Evans’ last confession and several contradictory statements made during the police interrogation were cited as proof of his guilt. Several authors who have written about the case have argued that the police provided Evans with all the necessary details for him to make a plausible confession, which they may have in turn edited further while transcribing it.

When the cops showed Evans the clothes taken from his child and wife’s bodies, he was also informed that they had both been strangled. In his confession, he was informed for the first time that his baby daughter had been murdered. Evans was asked if he was responsible for their deaths, to which he replied, “Yes.” He later confessed to strangling Beryl during a debt dispute and strangling Geraldine two days later, and then he left for Wales.

Trial of Timothy Evans

Christie denied any role in the abortion of Beryl’s unborn child and told the court about the quarrels between Evans and his wife when Timothy Evans was put on trial for the murder of his daughter on 11 January 1950. Christie and his wife Ethel were the prosecution’s key witnesses.

The case eventually came down to Christie’s word against Evans’s word, and the course of the trial turned against Evans. After a three-day trial and deliberations of less than 40 minutes by the Jury, Timothy Evans was convicted of murdering his daughter.

An important fact that was missed in Evan’s trials was that two workmen were willing to testify that there were no bodies in the wash house, why they worked there several days after Evans supposedly hid them. They stored their tools in the wash house and cleaned them out completely when they finished their work on 11 November.

The following month, an appeal against the conviction was heard by three judges, with lawyers for Evans arguing that important evidence was never put before the jury. But the appeal was rejected, and in March the 25-year-old Timothy Evans was hanged at Bentonville prison and buried in its cemetery.

The conviction and execution of Timothy Evans received little attention, but three years later the terrible truth of what actually happened at Rollinton place was revealed.

John Christie the serial killer

Three years after the execution of Timothy Evans, Christie vacated his premises and the new tenant Beresord Brown found the bodies of three women, Kathleen Maloney, Rita Nelson, and Hectorina Maclennan, hidden in a papered-over kitchen pantry, next to the wash house where Beryl’s and Geraldine’s body had been found.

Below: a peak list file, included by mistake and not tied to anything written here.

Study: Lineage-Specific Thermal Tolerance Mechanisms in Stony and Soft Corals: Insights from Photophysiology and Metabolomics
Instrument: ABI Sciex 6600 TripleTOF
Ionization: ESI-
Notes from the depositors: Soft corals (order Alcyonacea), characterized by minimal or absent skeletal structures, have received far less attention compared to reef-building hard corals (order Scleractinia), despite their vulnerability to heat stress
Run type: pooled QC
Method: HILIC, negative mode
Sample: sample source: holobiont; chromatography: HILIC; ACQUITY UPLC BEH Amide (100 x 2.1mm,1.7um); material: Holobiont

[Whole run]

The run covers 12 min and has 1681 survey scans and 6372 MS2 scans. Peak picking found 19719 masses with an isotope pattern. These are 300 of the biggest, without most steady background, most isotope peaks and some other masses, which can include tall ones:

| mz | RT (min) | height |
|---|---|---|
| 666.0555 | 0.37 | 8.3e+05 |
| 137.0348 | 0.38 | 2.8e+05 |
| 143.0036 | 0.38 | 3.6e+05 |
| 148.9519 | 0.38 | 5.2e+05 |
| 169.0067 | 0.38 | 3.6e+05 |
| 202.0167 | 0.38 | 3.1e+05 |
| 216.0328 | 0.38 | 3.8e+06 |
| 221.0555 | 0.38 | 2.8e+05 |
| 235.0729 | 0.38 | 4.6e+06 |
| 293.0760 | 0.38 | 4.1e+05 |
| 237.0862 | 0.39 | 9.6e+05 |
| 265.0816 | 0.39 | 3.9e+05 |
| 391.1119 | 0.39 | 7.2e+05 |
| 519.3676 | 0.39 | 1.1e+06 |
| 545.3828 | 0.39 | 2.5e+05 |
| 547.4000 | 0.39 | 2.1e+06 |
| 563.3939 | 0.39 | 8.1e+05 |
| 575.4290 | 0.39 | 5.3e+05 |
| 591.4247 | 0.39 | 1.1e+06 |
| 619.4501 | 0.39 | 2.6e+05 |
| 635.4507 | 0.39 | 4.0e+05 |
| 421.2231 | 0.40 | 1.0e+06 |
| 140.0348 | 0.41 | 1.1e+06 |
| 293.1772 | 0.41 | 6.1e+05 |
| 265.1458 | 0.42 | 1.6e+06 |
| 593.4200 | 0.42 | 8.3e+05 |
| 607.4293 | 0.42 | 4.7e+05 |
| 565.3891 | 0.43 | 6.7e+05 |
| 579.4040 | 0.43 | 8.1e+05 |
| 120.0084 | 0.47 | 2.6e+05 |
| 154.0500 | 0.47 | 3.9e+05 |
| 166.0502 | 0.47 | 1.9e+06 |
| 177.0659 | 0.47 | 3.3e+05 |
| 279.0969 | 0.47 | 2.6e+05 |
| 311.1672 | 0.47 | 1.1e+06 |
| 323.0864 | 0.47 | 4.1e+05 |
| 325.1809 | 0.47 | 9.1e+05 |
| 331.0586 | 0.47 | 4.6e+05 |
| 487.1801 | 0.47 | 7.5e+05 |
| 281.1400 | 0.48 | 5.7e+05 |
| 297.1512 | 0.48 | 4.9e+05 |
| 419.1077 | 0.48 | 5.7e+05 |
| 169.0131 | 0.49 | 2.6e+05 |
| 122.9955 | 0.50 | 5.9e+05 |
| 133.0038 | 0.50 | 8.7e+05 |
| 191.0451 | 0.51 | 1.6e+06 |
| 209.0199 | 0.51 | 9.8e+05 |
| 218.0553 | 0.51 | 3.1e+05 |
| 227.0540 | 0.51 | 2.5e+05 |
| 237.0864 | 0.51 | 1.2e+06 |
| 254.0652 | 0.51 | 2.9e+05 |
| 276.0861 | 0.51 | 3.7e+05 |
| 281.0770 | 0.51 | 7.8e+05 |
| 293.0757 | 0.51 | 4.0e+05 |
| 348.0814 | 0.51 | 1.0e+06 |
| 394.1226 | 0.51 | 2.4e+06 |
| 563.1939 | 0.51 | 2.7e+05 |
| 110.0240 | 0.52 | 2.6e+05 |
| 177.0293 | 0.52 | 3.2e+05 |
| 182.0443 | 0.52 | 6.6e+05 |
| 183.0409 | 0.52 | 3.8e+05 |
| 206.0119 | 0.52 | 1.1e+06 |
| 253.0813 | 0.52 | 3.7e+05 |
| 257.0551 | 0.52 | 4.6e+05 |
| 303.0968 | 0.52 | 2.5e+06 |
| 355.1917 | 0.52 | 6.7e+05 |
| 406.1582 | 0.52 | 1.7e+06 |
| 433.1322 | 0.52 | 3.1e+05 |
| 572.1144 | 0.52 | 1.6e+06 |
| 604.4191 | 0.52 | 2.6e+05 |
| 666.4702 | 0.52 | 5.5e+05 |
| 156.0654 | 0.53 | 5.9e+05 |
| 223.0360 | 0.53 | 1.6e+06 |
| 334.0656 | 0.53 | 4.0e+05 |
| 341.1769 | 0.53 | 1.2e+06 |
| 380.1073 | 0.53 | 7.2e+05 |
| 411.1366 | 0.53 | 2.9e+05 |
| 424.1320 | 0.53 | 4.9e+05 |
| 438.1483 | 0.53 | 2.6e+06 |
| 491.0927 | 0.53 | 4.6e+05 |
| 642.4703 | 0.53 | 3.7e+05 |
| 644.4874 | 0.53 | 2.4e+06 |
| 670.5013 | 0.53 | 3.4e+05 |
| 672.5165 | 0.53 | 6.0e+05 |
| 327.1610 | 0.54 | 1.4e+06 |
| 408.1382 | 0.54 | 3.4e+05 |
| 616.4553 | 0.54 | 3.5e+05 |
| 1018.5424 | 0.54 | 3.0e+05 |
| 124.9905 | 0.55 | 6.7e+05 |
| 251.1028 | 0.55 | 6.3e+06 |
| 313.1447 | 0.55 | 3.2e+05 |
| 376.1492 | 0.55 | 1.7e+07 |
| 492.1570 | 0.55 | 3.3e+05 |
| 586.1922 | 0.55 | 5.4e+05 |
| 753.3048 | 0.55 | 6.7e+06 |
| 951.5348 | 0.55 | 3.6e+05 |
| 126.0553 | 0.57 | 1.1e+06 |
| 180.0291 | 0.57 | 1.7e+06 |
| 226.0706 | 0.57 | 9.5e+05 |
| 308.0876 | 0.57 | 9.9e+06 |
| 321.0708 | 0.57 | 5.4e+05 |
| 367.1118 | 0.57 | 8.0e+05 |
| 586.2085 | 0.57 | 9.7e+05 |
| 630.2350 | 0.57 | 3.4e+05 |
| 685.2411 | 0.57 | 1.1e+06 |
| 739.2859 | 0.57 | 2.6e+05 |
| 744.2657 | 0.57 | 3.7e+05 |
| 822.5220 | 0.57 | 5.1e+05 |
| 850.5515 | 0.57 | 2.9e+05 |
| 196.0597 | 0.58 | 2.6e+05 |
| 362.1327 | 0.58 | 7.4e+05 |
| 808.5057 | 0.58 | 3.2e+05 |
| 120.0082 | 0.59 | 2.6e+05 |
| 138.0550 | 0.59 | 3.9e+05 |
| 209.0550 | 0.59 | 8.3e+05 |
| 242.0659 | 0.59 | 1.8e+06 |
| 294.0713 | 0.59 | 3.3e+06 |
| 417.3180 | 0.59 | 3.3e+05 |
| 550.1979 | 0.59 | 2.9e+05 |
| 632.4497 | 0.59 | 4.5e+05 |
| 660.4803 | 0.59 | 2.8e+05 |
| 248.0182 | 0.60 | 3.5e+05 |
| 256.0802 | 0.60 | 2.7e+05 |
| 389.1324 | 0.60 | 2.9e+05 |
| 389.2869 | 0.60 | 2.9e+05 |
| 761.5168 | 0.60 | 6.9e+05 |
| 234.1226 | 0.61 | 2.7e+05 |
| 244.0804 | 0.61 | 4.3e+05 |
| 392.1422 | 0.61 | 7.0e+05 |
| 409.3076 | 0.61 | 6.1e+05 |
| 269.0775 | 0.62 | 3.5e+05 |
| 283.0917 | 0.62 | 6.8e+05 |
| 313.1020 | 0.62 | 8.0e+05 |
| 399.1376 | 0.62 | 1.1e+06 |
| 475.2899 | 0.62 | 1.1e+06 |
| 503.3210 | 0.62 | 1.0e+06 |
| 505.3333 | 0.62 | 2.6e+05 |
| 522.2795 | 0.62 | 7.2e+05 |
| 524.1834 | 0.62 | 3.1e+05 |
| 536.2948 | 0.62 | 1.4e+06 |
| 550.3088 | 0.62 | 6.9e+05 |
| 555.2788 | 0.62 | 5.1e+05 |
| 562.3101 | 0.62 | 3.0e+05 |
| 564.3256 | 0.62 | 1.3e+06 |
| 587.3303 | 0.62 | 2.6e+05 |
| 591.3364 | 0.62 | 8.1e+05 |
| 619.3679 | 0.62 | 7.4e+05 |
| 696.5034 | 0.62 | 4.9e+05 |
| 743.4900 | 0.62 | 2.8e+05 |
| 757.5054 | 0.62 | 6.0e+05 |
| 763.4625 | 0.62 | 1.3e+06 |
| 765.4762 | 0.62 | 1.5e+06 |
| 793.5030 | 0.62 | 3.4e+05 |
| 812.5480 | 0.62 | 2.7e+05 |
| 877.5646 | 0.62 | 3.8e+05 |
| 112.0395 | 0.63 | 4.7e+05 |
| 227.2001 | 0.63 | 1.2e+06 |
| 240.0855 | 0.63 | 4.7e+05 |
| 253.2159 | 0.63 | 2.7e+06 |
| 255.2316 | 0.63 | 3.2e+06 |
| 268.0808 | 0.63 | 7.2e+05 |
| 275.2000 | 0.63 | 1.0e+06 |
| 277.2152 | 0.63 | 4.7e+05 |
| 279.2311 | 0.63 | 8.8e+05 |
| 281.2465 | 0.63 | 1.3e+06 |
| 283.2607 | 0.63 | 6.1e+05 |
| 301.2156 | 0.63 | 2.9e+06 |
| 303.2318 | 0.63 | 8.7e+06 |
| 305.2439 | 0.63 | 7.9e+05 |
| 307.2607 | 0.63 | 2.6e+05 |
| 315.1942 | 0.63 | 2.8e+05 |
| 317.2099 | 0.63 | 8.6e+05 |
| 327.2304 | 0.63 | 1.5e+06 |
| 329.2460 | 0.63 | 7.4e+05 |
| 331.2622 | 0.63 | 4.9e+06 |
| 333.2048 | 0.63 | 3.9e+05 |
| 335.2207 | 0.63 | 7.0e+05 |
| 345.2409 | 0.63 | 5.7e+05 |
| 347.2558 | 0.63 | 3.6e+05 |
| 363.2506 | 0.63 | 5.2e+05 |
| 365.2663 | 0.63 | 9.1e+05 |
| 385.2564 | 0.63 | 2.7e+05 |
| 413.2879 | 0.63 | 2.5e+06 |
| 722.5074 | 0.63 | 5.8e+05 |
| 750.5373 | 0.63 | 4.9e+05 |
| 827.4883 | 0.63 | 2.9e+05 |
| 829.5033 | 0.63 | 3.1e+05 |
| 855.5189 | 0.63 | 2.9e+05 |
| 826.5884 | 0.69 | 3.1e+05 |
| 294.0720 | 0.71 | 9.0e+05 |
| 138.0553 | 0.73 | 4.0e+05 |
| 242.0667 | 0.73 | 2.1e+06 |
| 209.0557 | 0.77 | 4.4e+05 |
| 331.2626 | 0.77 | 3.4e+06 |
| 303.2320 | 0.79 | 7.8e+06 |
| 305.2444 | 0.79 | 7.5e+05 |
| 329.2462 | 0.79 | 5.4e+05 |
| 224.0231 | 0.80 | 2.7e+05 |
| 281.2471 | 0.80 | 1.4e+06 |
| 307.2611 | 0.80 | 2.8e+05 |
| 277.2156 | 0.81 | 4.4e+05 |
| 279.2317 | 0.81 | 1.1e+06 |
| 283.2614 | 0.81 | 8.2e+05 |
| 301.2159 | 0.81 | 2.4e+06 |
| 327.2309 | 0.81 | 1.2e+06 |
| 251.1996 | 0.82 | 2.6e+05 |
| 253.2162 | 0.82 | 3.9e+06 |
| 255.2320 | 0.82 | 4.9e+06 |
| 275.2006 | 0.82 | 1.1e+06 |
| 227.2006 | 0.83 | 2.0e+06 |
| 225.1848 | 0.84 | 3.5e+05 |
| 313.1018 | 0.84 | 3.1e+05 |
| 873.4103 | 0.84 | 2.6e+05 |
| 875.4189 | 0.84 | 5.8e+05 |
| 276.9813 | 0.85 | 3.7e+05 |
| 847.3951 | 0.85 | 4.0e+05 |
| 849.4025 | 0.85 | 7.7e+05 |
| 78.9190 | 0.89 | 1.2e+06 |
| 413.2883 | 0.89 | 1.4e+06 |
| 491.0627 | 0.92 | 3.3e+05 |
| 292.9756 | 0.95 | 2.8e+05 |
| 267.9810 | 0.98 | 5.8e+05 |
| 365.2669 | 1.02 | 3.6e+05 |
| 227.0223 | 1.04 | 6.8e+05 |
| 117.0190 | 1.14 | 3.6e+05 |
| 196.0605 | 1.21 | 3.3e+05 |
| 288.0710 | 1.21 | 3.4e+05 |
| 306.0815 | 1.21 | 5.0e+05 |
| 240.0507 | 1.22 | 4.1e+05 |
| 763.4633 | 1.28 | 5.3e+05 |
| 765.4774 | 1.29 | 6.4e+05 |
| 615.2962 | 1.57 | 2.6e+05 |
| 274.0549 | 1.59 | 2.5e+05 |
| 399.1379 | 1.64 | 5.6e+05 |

Christie with his wife Ethel

A thorough search of the place turned up three more bodies, Christie’s own wife, Ethel, under the floorboards of the front room, Ruth Fuerest, a nurse, and Muriel Eady, a former colleague of Christie, who were both buried in the small back garden of the building.

Christie had even used one of the women’s thigh-bones to prop up a fence in the garden – something which the police had apparently missed when searching the property following Evans’ earlier confession.

John Christie was arrested on 31st March 1953 and during the course of questioning, he confessed to killing Beryl Evans, though he never admitted to killing Geraldine Evans.

Christie was found guilty of murdering his wife with his defense of insanity being rejected he was hanged on 15 July 1953 by Albert Pierrepoint, the same hangman who had executed Evans three years prior.

Now, the killer of Beryl Evans was finally punished, but what about Timothy? Since Evans had only been convicted of the murder of his daughter, in 1965 his remains were exhumed from Pentonville prison and reburied in St Patrick’s Roman Catholic Cemetery, Greater London.

After Christie was arrested, a campaign led by a number of prominent journalists and newspapers sought to highlight what they said was a miscarriage of Justice, but two official inquiries ordered by the home office found nothing wrong. But the campaign continued and in 1968 and new reform mind secretary Roy Jenkins recommended a royal pardon, which was accepted.

In January 2003 the Home office awarded Timothy Evans’ half-sister, Mary Westlake, and his sister, Eileen Ashby, ex gratia payments as compensation for the miscarriage of justice in Evans’ trial.

The hanging of Timothy Evans featured prominently in the campaign throughout the 1950s and 60s to end capital punishments. The campaign was eventually successful, and capital punishment was eventually abolished in England and Wales in 1969.